Founded by Nova Bhattacharya and based in Toronto, Nova Dance expands the cultural space for the evolution of classical Indian and contemporary dance through evocative new works.

The Company

Established in 2008, Nova Dance is led by dancer and choreographer Nova Bhattacharya, who brings her classical bharatanatyam training into the world of contemporary dance with elegance and authority. Through a varied and acclaimed repertoire - which includes creations from Bhattacharya, Peggy Baker, Mika Kurosawa, Dana Gingras, José Navas, Menaka Thakkar, and Laurence Lemieux - audiences are exposed to an expanse of movement drawn from classical vocabulary, integrated with improvised movement, rigorously structured and performed with passion and precision.

Born in Halifax, Nova Scotia, Bhattacharya has developed an intriguing body of work - ranging from full length classical recitals to powerful contemporary solos and duets - that showcases today’s bharatantayam and Canadian contemporary dance with a South Asian sensibility. Her performances have struck a deep emotional chord with audiences and critics alike, and have been presented by Canada’s National Arts Centre, Toronto's Danceworks and Kalanidhi Fine Arts, Vancouver's Dancing on the Edge, Tokyo’s An Creative and at fabrik Potsdam / 17th Potsdamer Tanztage – International Festival of Contemporary Dance.

Through the creation and presentation of powerful humanistic dance works in collaboration with choreographers, composers and visual designers, the company invites audiences to embrace dance for the visceral experience it can offer.

"[Nova Bhattacharya] dances with a kick-ass authority that brings a contemporary edge to classical Indian dance."

- eye Weekly

"Bhattacharya ... smoulders ... She is a born storyteller and a purveyor of moods, her intense eyes holding the watcher in their grip, while her expressive, compact body radiates emotion."

- The Globe & Mail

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Upcoming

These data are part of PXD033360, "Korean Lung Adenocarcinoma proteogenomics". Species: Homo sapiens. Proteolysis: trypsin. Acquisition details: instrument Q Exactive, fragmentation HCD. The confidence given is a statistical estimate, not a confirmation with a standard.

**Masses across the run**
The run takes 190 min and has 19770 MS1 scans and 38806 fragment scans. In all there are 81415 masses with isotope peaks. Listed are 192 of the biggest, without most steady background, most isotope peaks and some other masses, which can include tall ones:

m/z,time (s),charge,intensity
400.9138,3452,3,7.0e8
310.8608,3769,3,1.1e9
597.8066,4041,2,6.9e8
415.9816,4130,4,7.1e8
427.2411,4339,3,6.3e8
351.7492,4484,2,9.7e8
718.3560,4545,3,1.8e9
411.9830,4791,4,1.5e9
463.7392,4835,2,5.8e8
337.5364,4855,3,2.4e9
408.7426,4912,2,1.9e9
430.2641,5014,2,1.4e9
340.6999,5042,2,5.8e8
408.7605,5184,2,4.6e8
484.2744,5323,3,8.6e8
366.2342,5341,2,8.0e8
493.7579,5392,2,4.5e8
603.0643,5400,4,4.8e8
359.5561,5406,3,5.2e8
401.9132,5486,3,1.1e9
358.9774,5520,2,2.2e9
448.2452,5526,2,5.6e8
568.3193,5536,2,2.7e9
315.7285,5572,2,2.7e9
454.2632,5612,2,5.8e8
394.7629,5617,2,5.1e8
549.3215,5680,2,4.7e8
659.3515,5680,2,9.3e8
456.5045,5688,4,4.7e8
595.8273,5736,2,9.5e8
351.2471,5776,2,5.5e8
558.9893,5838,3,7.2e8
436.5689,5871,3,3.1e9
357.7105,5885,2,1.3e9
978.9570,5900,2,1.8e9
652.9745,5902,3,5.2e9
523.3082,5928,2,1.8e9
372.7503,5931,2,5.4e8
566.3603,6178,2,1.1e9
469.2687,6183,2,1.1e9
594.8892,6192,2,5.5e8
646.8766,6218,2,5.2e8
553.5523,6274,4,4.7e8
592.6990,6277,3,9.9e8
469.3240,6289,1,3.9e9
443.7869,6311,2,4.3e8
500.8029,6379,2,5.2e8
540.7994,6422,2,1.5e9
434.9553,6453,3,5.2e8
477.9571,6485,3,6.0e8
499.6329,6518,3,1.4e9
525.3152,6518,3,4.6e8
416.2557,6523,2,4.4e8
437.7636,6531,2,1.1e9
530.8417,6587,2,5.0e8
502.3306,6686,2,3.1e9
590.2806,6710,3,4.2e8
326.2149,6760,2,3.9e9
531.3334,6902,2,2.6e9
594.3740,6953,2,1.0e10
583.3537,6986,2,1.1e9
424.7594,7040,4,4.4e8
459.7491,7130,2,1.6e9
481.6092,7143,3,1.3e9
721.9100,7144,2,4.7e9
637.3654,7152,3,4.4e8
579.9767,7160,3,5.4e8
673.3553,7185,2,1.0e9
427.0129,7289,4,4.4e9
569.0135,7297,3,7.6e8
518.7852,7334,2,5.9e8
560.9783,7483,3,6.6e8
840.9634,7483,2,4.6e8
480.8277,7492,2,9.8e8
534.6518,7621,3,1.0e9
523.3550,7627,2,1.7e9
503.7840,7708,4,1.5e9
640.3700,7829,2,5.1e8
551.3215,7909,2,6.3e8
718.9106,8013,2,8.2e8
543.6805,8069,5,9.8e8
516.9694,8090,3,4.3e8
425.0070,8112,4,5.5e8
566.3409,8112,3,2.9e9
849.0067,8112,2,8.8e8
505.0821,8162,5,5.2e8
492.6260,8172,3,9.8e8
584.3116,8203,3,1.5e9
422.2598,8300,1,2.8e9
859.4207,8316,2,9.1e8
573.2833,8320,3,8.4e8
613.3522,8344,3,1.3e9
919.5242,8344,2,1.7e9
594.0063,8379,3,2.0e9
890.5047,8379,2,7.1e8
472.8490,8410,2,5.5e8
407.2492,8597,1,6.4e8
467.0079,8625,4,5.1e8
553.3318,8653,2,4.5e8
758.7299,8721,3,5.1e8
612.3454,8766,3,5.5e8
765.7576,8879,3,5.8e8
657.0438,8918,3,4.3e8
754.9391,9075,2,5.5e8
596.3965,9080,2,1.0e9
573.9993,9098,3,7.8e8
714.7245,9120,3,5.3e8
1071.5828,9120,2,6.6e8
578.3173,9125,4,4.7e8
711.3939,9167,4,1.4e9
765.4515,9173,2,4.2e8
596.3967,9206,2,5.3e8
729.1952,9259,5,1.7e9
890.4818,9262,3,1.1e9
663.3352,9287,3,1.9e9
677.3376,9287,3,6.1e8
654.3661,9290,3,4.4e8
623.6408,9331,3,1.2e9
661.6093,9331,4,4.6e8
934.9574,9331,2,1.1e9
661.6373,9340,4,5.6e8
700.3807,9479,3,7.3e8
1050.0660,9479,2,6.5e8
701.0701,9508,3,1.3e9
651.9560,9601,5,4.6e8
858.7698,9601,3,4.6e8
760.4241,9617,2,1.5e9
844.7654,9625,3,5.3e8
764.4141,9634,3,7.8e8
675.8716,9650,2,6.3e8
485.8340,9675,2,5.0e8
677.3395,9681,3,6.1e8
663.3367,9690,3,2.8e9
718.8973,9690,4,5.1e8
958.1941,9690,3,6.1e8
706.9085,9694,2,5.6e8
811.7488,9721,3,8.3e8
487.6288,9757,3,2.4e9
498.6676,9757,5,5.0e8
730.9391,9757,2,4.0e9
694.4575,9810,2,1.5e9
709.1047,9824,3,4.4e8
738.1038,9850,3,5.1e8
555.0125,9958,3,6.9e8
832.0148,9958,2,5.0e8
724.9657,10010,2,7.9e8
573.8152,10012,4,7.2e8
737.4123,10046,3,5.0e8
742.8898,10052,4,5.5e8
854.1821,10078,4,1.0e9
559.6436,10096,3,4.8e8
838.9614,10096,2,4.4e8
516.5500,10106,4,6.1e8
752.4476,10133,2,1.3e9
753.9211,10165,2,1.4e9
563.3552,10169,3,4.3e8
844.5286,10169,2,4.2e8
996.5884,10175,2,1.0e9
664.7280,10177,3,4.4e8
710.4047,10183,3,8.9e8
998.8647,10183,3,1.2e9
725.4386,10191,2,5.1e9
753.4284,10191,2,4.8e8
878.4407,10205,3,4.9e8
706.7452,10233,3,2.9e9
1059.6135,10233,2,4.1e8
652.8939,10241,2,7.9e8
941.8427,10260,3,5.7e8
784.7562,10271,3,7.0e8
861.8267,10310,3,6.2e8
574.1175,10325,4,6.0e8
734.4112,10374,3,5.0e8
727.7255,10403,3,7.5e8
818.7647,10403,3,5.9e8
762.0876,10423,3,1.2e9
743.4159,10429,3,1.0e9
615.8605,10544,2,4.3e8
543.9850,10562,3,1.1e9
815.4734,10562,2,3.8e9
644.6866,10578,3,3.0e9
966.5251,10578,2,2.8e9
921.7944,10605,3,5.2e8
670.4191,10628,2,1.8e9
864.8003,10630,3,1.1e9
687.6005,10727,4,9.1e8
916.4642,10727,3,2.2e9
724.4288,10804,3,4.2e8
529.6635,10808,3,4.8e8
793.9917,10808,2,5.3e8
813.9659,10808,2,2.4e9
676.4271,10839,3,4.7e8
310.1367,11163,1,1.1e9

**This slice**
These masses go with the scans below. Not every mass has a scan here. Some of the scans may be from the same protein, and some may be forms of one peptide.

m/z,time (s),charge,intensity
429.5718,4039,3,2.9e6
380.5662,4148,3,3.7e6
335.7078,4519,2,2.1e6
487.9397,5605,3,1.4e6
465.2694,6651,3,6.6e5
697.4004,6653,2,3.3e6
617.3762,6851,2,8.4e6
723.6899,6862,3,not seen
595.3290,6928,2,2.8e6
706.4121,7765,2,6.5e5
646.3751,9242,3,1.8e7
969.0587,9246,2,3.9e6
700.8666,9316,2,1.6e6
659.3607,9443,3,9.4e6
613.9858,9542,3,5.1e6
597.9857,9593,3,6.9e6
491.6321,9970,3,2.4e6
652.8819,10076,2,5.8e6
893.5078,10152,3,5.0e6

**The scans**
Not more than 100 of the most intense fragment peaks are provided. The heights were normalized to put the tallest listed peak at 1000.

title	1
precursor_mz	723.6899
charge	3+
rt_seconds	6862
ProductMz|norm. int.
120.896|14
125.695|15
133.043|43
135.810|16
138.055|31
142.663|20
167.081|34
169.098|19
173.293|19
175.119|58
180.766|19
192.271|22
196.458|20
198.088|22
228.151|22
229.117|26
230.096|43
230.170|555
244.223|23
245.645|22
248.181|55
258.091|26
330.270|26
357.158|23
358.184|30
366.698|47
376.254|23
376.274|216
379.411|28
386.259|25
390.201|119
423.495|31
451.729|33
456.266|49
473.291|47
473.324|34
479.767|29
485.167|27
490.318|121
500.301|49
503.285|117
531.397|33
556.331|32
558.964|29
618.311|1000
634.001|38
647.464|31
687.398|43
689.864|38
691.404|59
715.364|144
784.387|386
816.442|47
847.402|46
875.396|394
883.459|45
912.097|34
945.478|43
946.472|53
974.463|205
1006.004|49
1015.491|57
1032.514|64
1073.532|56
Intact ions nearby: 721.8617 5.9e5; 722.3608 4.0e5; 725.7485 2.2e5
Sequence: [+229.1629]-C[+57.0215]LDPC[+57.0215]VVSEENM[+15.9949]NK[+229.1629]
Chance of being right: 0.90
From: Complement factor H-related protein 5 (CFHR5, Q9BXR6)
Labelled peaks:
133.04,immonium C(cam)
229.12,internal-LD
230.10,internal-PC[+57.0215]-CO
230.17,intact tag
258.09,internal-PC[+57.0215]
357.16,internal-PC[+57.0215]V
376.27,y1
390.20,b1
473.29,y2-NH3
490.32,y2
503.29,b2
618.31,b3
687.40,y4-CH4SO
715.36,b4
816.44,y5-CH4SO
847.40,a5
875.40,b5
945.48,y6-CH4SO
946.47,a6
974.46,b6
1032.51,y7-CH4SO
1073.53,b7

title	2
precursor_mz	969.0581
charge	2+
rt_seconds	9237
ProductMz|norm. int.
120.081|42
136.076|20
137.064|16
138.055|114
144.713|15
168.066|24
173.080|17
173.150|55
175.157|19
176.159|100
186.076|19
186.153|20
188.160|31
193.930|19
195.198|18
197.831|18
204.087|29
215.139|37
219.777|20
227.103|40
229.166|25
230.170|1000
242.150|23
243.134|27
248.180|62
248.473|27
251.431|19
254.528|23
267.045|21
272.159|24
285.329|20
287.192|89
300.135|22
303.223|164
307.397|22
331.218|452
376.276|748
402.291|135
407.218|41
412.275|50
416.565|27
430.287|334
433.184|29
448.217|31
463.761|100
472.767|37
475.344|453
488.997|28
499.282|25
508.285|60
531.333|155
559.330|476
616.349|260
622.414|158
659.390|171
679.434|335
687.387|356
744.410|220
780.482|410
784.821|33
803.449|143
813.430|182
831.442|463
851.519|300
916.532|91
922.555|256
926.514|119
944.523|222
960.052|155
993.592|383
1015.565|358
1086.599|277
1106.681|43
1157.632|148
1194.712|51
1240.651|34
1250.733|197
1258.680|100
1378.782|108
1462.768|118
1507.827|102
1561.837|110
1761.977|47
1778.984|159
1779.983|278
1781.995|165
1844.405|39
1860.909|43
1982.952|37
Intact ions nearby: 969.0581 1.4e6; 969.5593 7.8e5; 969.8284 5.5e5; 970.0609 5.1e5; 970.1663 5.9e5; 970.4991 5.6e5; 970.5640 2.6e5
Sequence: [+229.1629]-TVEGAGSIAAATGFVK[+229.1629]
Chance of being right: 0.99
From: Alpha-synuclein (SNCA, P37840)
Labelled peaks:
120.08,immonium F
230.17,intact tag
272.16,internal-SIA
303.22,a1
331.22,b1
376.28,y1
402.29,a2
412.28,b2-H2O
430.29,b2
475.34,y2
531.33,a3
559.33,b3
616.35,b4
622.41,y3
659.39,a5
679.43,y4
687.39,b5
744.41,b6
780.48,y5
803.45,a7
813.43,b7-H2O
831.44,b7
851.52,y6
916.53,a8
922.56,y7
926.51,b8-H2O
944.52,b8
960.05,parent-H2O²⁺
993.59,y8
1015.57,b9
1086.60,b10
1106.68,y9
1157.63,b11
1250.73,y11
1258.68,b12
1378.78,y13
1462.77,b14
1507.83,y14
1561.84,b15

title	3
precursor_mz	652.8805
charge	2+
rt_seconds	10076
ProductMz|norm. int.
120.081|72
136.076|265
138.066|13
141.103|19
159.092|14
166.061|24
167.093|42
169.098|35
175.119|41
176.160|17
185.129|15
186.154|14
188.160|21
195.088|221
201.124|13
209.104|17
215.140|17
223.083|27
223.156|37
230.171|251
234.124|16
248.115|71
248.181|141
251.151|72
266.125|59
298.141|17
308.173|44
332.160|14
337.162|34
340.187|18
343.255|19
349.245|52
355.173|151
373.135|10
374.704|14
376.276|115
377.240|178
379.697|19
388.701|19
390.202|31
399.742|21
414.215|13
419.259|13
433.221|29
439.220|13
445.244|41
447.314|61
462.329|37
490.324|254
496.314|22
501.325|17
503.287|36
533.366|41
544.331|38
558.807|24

in/Future | Peggy Baker Dance Projects

Nova performs in Peggy Baker's durational work, The Perfect Word, September 15 - 18 at the in/Future festival at Ontario Place

Infinite Storms

A new group work, part of the Theatre Centre's DANCE CARD series, January 26 - 29, 2017

Blog

The Perfect Word for Dad

When I was seven, this man started driving me to dance classes.  Classes, rehearsals, performances - over the years he did a lot of driving. If you have ever been to see my work, you’ve probably seen him (and my mom!).  A closet poet, my dad leapt at the chance to help me translate text for Peggy Baker’s 2014 Nuit Blanche installation - The Perfect Word.  My word was heart - hridoy in Bengali.  My Bengali is pretty good, but it was fun to bribe my dad with brunch to get him to check my ucharon (pronunciation).  Dhonobad Baba!  Thanks Dad! Catch The Perfect Word as part of the in/Future festival on the west island of the abandoned Ontario Place site, Sept 15 -18. Info and tickets at infuture.ca

This happened.

Broken Lines, my first work on dancers trained in bharatanatyam.  I’ve been imagining working with bharatanatyam dancers since 2011, and it was incredibly gratifying to finally do it!  Neena Jayarajan and Atri Nundy come from two different training lineages, and putting them in the same room was electrifying.  It was a down and dirty three-week process that pushed them to the limits of their endurance while giving them the opportunity to dig deep into their own font of physical knowledge.  On one level the work in itself is simple, a tightly structured improv with set landmarks to hit - without benefit of a musical score.  On another level, the work is a rigorous reformation of classical technique.  Two strong women, embodying a range of female relationships, playing with, and repossessing their dance vocabulary to make bold new statements.  This happened.  Something new has begun.

I’m baaaaaaaack!

I just spent 21 glorious days on the beautiful island of Bali, Indonesia.  I was researching the impact of cultural tourism on the development  of contemporary practice in dance, establishing a writing practice, and capital R REJUVENATING!  I was there courtesy of Ontario Arts Council’s National and International Residency Program (with a little help from ye old piggy bank!).  So grateful for the opportunity to ask questions, scratch at itches and take a break.  So appreciative of a program that supports curiosity, and the need for artists to change their surroundings from time to time.  Some pics from the last day, and the poem they inspired:

The Work